This is mainly due to the fact that they have different optimal water parameters, and Rams are known to eat eggs and fry. This happens too often at home aquariums with just a single pair, which is contrary to the natural behavior of Rams in the wild, where they typically form colonies to spawn.

Ways to Help Rams and Apistogramma Coexist

If you choose to house rams and Apistos together in a community tank, you will have to take certain measures to increase the likelihood of success.

Tank Size and Territory

Just because they are small in size doesn’t mean they don’t need space. As with most cichlids, Rams and Apistogramma have specific considerations as to how much space each fish will need.

As a general rule, each Apistogramma should be provided with a territory of at least 12 inches (30 cm) in diameter. The same goes for Rams; however, because juveniles of the same age are more social and naturally form large schools in the wild, you should consider opting for a larger tank if you want to observe this behavior in your aquarium.

Tank sizes smaller than 40 gallons (Long) are usually a problem. There simply isn’t enough room for them to claim their territories. Therefore, it is not recommended to keep them together in smaller tanks.

In terms of territory, isolated caves and plants should be used to create clearly defined boundaries between the two species. Can you fit these desired décor into the tank?

When introducing the Rams to an established Apistogramma tank, a great way to tone down aggressive behavior is to rearrange the décor in the aquarium.

Fish Choices

Fish species vary in different water requirements in which they can survive and thrive. The Bolivian Ram (M. altispinosus) is more tolerant of lower water temperatures, usually between 72° and 84°F (22-29°C), than the most popular German Blue Rams (M. ramirezi).

Therefore, German Blue Rams (M. ramirezi) are suitable tank mates for Apistogramma species that prefer warmer waters. In nature, M. ramirezi and some Apistos, such as A. macmasteri and A. hongsloi may be sympatric species, meaning they may coexist in the same biotope.

On the other hand, Bolivian Rams (M. altispinosus) are good options for “cold-water” Apistos, such as the Umbrella Cichlid (Apistogramma borellii).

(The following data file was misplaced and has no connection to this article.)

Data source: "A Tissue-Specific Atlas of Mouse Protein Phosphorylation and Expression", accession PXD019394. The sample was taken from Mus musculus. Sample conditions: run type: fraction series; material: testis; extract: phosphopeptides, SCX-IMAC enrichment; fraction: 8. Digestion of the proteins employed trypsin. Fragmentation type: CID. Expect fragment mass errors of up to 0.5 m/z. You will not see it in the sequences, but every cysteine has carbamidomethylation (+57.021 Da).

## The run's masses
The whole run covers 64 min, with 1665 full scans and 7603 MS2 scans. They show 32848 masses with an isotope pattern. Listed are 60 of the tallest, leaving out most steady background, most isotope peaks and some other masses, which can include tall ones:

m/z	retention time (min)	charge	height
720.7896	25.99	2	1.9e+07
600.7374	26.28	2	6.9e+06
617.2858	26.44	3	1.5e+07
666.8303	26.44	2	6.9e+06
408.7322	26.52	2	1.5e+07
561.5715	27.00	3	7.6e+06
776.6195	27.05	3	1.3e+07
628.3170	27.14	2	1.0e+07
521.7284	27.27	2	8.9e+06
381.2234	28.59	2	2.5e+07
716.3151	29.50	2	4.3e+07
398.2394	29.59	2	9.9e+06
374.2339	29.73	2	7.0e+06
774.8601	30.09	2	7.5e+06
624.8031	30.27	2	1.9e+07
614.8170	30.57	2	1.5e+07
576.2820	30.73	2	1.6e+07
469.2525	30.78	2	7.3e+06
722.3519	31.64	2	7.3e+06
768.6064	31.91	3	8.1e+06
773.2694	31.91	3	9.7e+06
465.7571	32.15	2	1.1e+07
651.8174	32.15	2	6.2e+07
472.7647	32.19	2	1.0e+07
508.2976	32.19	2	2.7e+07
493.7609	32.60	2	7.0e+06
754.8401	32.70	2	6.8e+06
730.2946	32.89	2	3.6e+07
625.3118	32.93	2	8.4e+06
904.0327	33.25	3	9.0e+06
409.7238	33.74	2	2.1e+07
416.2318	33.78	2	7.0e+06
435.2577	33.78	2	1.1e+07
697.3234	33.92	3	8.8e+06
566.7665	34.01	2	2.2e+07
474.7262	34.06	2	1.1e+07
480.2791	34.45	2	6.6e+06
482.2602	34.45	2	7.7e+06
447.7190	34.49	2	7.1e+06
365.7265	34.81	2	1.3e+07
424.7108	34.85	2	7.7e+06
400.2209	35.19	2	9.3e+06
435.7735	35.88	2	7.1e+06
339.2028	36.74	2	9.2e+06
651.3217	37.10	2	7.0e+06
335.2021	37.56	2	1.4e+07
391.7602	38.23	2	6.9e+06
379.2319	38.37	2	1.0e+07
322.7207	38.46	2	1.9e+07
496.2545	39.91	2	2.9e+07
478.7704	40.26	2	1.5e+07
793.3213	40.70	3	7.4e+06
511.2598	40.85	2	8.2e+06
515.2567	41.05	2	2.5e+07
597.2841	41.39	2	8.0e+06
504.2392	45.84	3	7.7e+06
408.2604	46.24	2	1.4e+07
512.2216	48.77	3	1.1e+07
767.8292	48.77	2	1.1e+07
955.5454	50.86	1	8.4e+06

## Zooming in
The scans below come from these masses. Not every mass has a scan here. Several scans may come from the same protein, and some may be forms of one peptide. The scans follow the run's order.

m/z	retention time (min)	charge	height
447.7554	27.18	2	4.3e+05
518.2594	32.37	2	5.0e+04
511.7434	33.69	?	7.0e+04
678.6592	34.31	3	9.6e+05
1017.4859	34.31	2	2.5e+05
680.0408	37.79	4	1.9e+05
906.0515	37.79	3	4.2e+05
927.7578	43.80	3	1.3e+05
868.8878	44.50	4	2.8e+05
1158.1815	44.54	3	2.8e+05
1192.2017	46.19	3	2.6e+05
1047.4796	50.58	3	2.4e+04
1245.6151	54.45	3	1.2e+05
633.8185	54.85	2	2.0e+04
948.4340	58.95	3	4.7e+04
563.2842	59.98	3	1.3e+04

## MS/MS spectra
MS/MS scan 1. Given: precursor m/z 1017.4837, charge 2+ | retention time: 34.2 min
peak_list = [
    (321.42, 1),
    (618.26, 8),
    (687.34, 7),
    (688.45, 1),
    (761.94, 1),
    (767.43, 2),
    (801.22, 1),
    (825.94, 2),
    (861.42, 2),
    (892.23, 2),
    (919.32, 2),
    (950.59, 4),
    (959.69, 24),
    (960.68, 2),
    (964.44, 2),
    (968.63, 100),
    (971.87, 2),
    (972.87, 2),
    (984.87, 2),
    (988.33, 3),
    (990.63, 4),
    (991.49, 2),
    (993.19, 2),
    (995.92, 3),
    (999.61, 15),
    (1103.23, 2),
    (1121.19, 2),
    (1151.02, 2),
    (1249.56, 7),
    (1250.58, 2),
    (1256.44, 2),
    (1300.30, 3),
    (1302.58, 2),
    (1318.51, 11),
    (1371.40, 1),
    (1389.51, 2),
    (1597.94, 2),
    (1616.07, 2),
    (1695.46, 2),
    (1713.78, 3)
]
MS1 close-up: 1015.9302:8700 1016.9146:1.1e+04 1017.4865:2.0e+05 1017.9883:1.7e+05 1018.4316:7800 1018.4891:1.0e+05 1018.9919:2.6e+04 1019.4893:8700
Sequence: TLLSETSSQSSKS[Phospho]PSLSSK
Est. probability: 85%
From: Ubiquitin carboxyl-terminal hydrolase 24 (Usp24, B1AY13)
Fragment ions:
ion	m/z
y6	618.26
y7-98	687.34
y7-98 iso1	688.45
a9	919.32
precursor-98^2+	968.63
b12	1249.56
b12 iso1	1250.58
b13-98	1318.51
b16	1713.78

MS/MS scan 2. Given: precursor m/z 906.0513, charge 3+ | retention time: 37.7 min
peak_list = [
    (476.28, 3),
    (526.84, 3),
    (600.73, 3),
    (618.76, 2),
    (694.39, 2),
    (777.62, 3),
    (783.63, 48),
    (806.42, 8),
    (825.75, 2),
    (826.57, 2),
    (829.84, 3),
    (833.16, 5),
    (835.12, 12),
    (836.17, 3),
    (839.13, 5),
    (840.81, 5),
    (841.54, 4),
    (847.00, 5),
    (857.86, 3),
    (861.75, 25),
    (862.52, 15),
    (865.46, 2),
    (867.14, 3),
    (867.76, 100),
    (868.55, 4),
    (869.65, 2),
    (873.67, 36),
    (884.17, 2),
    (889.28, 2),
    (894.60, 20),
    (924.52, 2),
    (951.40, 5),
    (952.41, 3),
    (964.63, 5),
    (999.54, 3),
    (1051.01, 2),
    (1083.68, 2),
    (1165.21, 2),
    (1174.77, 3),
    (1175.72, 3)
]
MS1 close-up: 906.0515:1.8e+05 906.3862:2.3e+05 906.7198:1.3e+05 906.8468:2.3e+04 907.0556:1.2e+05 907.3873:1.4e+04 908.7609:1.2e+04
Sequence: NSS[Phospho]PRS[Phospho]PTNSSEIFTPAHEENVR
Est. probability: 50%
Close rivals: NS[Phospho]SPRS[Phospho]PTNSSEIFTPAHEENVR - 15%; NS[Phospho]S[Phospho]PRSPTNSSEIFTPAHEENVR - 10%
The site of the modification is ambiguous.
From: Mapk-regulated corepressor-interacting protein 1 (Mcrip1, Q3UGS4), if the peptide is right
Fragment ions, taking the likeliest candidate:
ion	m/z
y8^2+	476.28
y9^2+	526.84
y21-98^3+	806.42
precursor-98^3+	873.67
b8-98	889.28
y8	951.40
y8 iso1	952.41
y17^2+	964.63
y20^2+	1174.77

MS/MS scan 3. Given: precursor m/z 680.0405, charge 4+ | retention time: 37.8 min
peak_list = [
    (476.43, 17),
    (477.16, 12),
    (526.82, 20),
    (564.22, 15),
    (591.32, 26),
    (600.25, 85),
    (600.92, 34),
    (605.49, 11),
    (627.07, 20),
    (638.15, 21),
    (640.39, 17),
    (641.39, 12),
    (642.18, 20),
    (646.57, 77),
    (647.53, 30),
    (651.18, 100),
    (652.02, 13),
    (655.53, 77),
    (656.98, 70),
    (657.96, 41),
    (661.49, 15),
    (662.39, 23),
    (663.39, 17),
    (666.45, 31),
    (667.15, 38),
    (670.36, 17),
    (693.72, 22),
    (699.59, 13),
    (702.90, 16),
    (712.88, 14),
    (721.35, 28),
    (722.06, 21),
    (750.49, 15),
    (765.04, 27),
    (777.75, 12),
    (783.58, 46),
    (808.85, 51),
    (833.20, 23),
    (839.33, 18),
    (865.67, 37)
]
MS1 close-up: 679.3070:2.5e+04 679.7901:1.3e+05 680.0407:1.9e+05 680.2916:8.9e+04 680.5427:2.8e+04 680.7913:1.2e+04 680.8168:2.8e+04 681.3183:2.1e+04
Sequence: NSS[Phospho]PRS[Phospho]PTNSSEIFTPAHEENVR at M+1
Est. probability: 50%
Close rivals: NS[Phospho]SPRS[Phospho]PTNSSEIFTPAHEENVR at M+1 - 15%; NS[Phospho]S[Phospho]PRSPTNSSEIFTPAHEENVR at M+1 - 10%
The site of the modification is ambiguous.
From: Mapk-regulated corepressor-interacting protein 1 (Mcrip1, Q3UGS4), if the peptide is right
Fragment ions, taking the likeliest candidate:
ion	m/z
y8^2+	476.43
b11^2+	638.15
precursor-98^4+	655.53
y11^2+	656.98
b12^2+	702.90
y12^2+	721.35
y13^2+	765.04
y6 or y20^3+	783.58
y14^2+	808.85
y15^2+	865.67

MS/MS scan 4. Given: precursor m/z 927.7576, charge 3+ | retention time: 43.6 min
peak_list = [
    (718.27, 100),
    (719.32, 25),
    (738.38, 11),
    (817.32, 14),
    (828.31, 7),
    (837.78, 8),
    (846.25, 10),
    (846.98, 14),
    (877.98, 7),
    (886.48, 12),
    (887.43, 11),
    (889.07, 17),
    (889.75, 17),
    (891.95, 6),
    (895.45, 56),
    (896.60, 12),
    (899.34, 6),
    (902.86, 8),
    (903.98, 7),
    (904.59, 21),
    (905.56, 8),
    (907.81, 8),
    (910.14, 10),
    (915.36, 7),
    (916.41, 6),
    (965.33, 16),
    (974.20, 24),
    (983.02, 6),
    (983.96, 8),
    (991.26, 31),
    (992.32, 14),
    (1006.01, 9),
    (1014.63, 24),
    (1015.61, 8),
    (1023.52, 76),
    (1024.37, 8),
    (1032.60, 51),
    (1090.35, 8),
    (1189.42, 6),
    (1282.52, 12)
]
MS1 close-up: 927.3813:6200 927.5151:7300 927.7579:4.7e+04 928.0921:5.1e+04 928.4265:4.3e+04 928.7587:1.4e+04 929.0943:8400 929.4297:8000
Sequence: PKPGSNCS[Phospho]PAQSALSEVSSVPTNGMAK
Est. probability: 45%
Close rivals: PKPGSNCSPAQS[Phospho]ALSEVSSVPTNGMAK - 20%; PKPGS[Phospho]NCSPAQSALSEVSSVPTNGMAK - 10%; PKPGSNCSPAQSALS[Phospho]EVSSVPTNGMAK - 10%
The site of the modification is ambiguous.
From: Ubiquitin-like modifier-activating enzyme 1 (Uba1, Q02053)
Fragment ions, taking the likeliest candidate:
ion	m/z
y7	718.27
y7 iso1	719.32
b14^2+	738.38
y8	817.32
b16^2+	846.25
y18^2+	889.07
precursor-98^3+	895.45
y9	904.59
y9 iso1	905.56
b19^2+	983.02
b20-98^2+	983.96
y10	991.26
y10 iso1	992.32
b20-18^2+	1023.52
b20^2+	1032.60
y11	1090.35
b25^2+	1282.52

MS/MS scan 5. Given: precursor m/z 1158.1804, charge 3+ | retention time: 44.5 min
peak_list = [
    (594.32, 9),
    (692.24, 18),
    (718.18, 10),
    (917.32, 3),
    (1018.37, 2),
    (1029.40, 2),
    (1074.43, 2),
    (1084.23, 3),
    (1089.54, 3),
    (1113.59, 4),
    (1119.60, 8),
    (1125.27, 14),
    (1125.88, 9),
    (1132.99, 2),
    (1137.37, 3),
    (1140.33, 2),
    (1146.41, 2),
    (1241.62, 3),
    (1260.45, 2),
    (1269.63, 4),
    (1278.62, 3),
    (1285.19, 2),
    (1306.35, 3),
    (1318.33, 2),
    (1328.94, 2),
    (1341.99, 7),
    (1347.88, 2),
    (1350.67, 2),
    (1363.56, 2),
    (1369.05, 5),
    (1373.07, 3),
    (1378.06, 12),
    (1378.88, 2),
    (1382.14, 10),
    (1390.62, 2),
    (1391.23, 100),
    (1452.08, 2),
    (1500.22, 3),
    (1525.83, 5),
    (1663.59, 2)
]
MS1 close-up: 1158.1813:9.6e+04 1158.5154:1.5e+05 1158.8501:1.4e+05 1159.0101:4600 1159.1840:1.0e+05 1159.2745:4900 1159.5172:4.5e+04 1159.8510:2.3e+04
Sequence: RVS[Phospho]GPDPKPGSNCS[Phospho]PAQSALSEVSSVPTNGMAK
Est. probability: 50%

Ages & Size

You may never be able to trust the coexistence between different-sized fish, especially if one fish can fit into another’s mouth. Depending on what species of Apistogramma you have, Apistogramma may be able to coexist with them if they are the same size and age.

Juvenile fish are usually easygoing. Start with all young fish and raise them to maturity together if possible.

Aggressive Behavior

Captive-bred individuals are less aggressive than their wild counterparts, but this is not always guaranteed. Do not mix wild-caught fish with captive-bred specimens, which could lead to fights.

In general, intraspecific aggression is much stronger than interspecific aggression, meaning Apistos and Rams would coexist better than two species of Apistogramma or Apistos with their relatives. Therefore, it is highly suggested that you select only one fish species and avoid mixing two or more species together.


Do Apistogrammas, Rams, and other fish have personalities? Yes, they do. Even when all the necessary conditions are met, there may be a tank boss, especially during the breeding season. Observe their behavior and watch for signs of aggression or shyness in order to identify the most dominant fish. Separating the overly aggressive ones from the rest of the tank if you have any doubts.


Again, it is possible for Apistogramma to live together with Rams with no issues, but that is not always the case. Consider their size, behavioral patterns, and water parameters before deciding if these two species can be kept together.

It is best to plan ahead! With proper planning, patience, and observation, you can create a beautiful and peaceful tank where these two species can co-exist in harmony.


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Ivan Yeoh
Ivan Yeoh

I’ve been working with fish for the past 12 years, and I can honestly say that it has never been a dull day. In my time, I’ve worked at the largest fish farm in Singapore – so you could say I know a thing or two about keeping things running smoothly in watery environments.